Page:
The consequences of godfatherism are both devastating and wide-reaching: either a woman is cut off from career advancement, or she is coerced into a sexual relationship in order to progress. Such is the commonality of this practice, that the promotion of a woman is often associated with this exchange in the eyes of employees.

  1. Domestic responsibilities

The expectation that women will take full responsibility for domestic arrangements is entrenched from a young age, when girls are made to take on household responsibilities while boys are left to play. A few women also reported being overlooked for a university education in the family, due to the assumption that this was an unnecessary expense for them to fulfil their predetermined roles as wives and mothers.

A unique national context

Our research suggests that Nigerian women are being held back in their careers by discrimination and corruption particular to their national context, such as entrenched patriarchal values, assumptions about the role of women and ingrained cultural and religious beliefs.

While male dominance and barriers to women’s career progression are not unique to Nigeria, the way in which patriarchal structures are embedded across all systems and institutions is particular to the national context.

For example, there are some potential commonalities to be drawn between godfatherism and the western #MeToo movement. However, where corruption in the west is widely challenged, godfatherism is normalised. Indeed, it forms part of a wider cultural context in which it is seen as fundamentally “un-African” for a woman to lead.

Aside from denying women the right to self-actualization and economic independence, hypermasculine organisations which exploit and enforce entrenched gender roles are limited by a lack of diversity in the workforce. Social Dominance Theory would suggest that the way to overcome these barriers is through challenging the status quo and “mainstreaming” hierarchy-attenuating attitudes from non-dominant groups. A deeper understanding of these attitudes and how they manifest in the workplace may go some way towards challenging entrenched beliefs and practices and working towards a more equal future.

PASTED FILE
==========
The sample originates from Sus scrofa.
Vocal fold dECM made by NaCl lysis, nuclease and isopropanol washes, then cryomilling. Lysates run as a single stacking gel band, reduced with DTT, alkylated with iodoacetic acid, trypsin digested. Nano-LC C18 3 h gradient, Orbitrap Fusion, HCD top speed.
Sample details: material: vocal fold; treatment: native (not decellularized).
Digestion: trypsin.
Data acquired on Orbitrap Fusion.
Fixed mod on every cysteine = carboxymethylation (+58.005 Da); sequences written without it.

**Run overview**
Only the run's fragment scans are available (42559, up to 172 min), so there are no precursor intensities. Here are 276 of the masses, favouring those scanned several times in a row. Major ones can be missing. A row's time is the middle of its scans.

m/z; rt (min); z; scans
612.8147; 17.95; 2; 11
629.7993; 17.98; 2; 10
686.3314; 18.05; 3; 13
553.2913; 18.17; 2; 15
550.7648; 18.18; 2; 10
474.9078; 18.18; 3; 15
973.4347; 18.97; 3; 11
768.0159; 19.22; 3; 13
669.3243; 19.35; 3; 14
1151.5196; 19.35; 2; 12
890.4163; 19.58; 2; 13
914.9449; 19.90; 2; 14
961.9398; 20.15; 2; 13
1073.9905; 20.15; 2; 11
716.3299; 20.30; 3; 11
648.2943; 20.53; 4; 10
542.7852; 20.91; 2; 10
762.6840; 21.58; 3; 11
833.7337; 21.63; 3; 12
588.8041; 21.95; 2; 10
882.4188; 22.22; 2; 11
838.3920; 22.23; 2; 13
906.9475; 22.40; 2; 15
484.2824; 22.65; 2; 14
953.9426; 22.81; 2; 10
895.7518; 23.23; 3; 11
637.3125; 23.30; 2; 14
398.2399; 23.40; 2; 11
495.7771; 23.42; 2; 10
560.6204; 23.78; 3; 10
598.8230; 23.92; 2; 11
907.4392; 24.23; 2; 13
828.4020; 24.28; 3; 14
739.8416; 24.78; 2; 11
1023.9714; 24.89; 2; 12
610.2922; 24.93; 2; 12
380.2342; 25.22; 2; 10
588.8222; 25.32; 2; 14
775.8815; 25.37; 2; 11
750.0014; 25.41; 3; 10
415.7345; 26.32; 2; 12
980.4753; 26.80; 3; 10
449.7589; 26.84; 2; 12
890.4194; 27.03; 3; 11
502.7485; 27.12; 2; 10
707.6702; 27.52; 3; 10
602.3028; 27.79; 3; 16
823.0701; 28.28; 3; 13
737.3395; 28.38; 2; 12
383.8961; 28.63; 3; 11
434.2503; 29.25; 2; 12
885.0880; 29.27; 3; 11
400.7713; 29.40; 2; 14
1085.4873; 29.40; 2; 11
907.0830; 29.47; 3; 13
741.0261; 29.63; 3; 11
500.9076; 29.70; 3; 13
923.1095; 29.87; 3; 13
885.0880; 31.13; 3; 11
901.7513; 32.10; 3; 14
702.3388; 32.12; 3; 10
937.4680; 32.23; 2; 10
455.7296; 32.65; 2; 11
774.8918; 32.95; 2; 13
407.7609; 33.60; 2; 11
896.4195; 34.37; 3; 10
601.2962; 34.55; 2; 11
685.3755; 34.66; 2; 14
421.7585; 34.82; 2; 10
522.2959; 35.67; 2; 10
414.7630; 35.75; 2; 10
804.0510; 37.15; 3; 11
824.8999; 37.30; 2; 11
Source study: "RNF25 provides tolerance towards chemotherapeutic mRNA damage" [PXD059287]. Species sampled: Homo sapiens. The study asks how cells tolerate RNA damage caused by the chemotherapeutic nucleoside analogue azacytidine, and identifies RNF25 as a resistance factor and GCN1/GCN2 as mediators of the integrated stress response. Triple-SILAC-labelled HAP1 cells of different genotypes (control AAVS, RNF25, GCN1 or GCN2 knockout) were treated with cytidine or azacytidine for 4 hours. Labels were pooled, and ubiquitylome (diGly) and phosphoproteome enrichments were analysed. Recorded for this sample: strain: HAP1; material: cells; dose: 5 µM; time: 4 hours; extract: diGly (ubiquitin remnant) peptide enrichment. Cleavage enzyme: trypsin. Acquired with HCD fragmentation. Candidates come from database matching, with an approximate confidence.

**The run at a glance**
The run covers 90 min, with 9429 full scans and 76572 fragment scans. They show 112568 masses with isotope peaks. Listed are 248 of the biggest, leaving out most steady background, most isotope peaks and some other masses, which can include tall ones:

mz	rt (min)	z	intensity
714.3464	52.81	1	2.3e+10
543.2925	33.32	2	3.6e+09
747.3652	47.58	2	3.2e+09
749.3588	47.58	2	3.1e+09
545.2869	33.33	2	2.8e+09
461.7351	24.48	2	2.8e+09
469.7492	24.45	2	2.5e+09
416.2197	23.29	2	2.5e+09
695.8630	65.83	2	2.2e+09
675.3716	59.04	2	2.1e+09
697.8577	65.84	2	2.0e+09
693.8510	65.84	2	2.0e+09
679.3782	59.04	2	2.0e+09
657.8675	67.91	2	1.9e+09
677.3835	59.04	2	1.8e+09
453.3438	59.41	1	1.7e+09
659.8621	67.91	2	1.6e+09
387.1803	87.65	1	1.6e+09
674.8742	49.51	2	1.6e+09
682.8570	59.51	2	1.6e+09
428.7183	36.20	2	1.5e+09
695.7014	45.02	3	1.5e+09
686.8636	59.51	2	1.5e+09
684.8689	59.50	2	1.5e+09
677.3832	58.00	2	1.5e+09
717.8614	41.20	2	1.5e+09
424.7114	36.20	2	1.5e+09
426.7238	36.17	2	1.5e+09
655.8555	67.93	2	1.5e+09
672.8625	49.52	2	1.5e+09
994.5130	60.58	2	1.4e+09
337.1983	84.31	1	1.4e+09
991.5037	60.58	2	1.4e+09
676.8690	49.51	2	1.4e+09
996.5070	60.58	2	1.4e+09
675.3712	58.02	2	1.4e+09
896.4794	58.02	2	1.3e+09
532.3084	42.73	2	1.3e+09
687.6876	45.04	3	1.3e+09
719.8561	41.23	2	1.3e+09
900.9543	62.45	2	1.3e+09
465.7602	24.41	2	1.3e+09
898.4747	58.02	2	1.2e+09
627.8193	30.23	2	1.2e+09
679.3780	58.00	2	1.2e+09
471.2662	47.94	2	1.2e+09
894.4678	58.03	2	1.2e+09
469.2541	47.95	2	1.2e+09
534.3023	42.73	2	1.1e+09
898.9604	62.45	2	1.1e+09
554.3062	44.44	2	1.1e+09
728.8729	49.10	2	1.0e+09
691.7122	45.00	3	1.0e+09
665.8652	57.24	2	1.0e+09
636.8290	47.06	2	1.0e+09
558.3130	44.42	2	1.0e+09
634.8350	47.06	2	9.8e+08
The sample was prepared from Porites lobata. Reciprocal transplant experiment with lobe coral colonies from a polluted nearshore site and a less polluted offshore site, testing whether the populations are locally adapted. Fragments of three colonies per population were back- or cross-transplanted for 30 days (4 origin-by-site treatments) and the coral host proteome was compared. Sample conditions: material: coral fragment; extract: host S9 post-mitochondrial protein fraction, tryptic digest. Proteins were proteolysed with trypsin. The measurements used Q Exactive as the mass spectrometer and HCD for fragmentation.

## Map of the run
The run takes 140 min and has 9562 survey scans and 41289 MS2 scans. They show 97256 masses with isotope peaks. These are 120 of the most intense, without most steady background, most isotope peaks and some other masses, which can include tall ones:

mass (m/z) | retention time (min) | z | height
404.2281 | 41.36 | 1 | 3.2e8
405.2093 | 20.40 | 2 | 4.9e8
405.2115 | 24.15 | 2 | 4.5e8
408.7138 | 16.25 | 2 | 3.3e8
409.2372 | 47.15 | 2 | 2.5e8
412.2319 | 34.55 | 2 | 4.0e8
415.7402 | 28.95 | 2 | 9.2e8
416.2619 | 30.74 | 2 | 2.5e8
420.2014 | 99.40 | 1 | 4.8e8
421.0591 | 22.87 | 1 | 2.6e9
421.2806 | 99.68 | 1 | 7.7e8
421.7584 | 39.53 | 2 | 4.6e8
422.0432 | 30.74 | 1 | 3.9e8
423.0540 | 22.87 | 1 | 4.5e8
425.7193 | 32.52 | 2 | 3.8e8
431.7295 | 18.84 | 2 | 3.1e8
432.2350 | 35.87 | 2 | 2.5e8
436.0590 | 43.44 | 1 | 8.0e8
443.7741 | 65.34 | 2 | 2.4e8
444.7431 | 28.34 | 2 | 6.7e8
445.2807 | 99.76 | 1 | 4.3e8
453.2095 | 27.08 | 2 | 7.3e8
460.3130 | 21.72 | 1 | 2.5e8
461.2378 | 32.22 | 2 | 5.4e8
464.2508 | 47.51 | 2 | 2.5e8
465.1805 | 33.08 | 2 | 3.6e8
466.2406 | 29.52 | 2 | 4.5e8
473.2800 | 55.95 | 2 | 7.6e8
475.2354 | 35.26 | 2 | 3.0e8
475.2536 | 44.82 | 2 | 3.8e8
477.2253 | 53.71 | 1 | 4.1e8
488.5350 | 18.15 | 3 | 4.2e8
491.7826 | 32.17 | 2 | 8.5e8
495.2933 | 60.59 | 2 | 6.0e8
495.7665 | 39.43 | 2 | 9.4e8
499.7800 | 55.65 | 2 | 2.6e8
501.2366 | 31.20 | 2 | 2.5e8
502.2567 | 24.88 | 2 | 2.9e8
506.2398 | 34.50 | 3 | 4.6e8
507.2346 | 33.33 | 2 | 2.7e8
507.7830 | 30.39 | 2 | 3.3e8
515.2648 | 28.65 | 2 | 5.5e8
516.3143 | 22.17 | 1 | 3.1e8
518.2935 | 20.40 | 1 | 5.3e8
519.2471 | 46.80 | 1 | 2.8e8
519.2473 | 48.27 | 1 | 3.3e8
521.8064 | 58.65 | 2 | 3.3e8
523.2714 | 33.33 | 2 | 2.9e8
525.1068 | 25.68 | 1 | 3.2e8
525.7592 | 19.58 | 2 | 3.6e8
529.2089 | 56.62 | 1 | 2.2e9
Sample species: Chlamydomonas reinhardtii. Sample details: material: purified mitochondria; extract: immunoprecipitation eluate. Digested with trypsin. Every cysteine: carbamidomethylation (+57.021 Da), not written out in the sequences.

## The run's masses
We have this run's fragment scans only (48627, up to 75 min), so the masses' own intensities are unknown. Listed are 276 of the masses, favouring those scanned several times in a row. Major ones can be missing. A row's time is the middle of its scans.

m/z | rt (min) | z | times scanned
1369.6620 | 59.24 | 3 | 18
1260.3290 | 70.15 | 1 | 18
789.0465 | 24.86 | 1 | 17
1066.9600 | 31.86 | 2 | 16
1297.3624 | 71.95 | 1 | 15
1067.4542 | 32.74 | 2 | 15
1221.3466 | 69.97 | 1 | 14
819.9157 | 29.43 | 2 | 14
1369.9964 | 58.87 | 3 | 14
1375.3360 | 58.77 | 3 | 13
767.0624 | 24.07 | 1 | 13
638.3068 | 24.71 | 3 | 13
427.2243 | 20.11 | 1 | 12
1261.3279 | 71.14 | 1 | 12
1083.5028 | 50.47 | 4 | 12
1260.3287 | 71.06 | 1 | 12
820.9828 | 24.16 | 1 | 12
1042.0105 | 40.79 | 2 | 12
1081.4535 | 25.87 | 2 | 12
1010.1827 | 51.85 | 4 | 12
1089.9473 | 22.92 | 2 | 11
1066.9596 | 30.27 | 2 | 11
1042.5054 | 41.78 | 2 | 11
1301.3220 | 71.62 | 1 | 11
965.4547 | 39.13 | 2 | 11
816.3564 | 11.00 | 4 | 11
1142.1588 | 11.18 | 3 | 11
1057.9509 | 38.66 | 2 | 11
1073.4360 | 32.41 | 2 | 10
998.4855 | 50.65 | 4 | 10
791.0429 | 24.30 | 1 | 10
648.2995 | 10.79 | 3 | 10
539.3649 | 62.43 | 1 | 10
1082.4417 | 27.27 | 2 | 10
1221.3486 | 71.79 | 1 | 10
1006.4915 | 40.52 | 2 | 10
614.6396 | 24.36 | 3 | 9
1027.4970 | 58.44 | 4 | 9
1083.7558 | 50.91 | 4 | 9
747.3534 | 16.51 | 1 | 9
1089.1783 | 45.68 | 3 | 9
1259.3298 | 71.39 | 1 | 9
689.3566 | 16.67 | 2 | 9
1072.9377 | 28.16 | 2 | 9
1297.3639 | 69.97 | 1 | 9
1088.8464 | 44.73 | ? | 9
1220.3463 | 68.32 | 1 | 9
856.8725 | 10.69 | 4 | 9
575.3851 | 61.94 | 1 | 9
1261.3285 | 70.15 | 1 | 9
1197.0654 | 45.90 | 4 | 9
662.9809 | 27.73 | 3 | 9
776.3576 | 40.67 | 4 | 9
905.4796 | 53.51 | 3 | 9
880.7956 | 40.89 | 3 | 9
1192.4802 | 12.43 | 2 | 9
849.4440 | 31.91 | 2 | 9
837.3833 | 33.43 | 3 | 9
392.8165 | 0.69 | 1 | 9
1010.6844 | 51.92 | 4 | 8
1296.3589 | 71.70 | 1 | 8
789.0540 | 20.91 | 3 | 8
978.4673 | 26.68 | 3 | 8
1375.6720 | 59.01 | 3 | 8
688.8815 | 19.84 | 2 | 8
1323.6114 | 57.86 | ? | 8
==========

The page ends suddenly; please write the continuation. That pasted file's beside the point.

This blog is based on the paper ‘Social dominance, hypermasculinity and career barriers in Nigeria’ in Gender, Work & Organization.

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Why do women favour working in the public sector?

Research carried out by Birkbeck’s Dr Pedro Gomes and Professor Zoë Kuehn from the Universidad Autónoma de Madrid aims to understand why women self-select to the public sector.

The public sector is a large employer, accounting for between 10 and 35 percent of total employment in OECD countries. In most countries, the public sector hires disproportionately more women than men. With my colleague Zoë Kuehn, I developed a model to try and understand this imbalance.

Through the lens of our model, we view the gender bias in public employment as driven by supply, meaning that it is not the government that acts explicitly to hire more women, but it is women that choose the public sector more so than men. Our objective was to better understand this selection, in particular, how much of it is explained by public sector job characteristics that are related to management, organization and human resource practices in the public sector.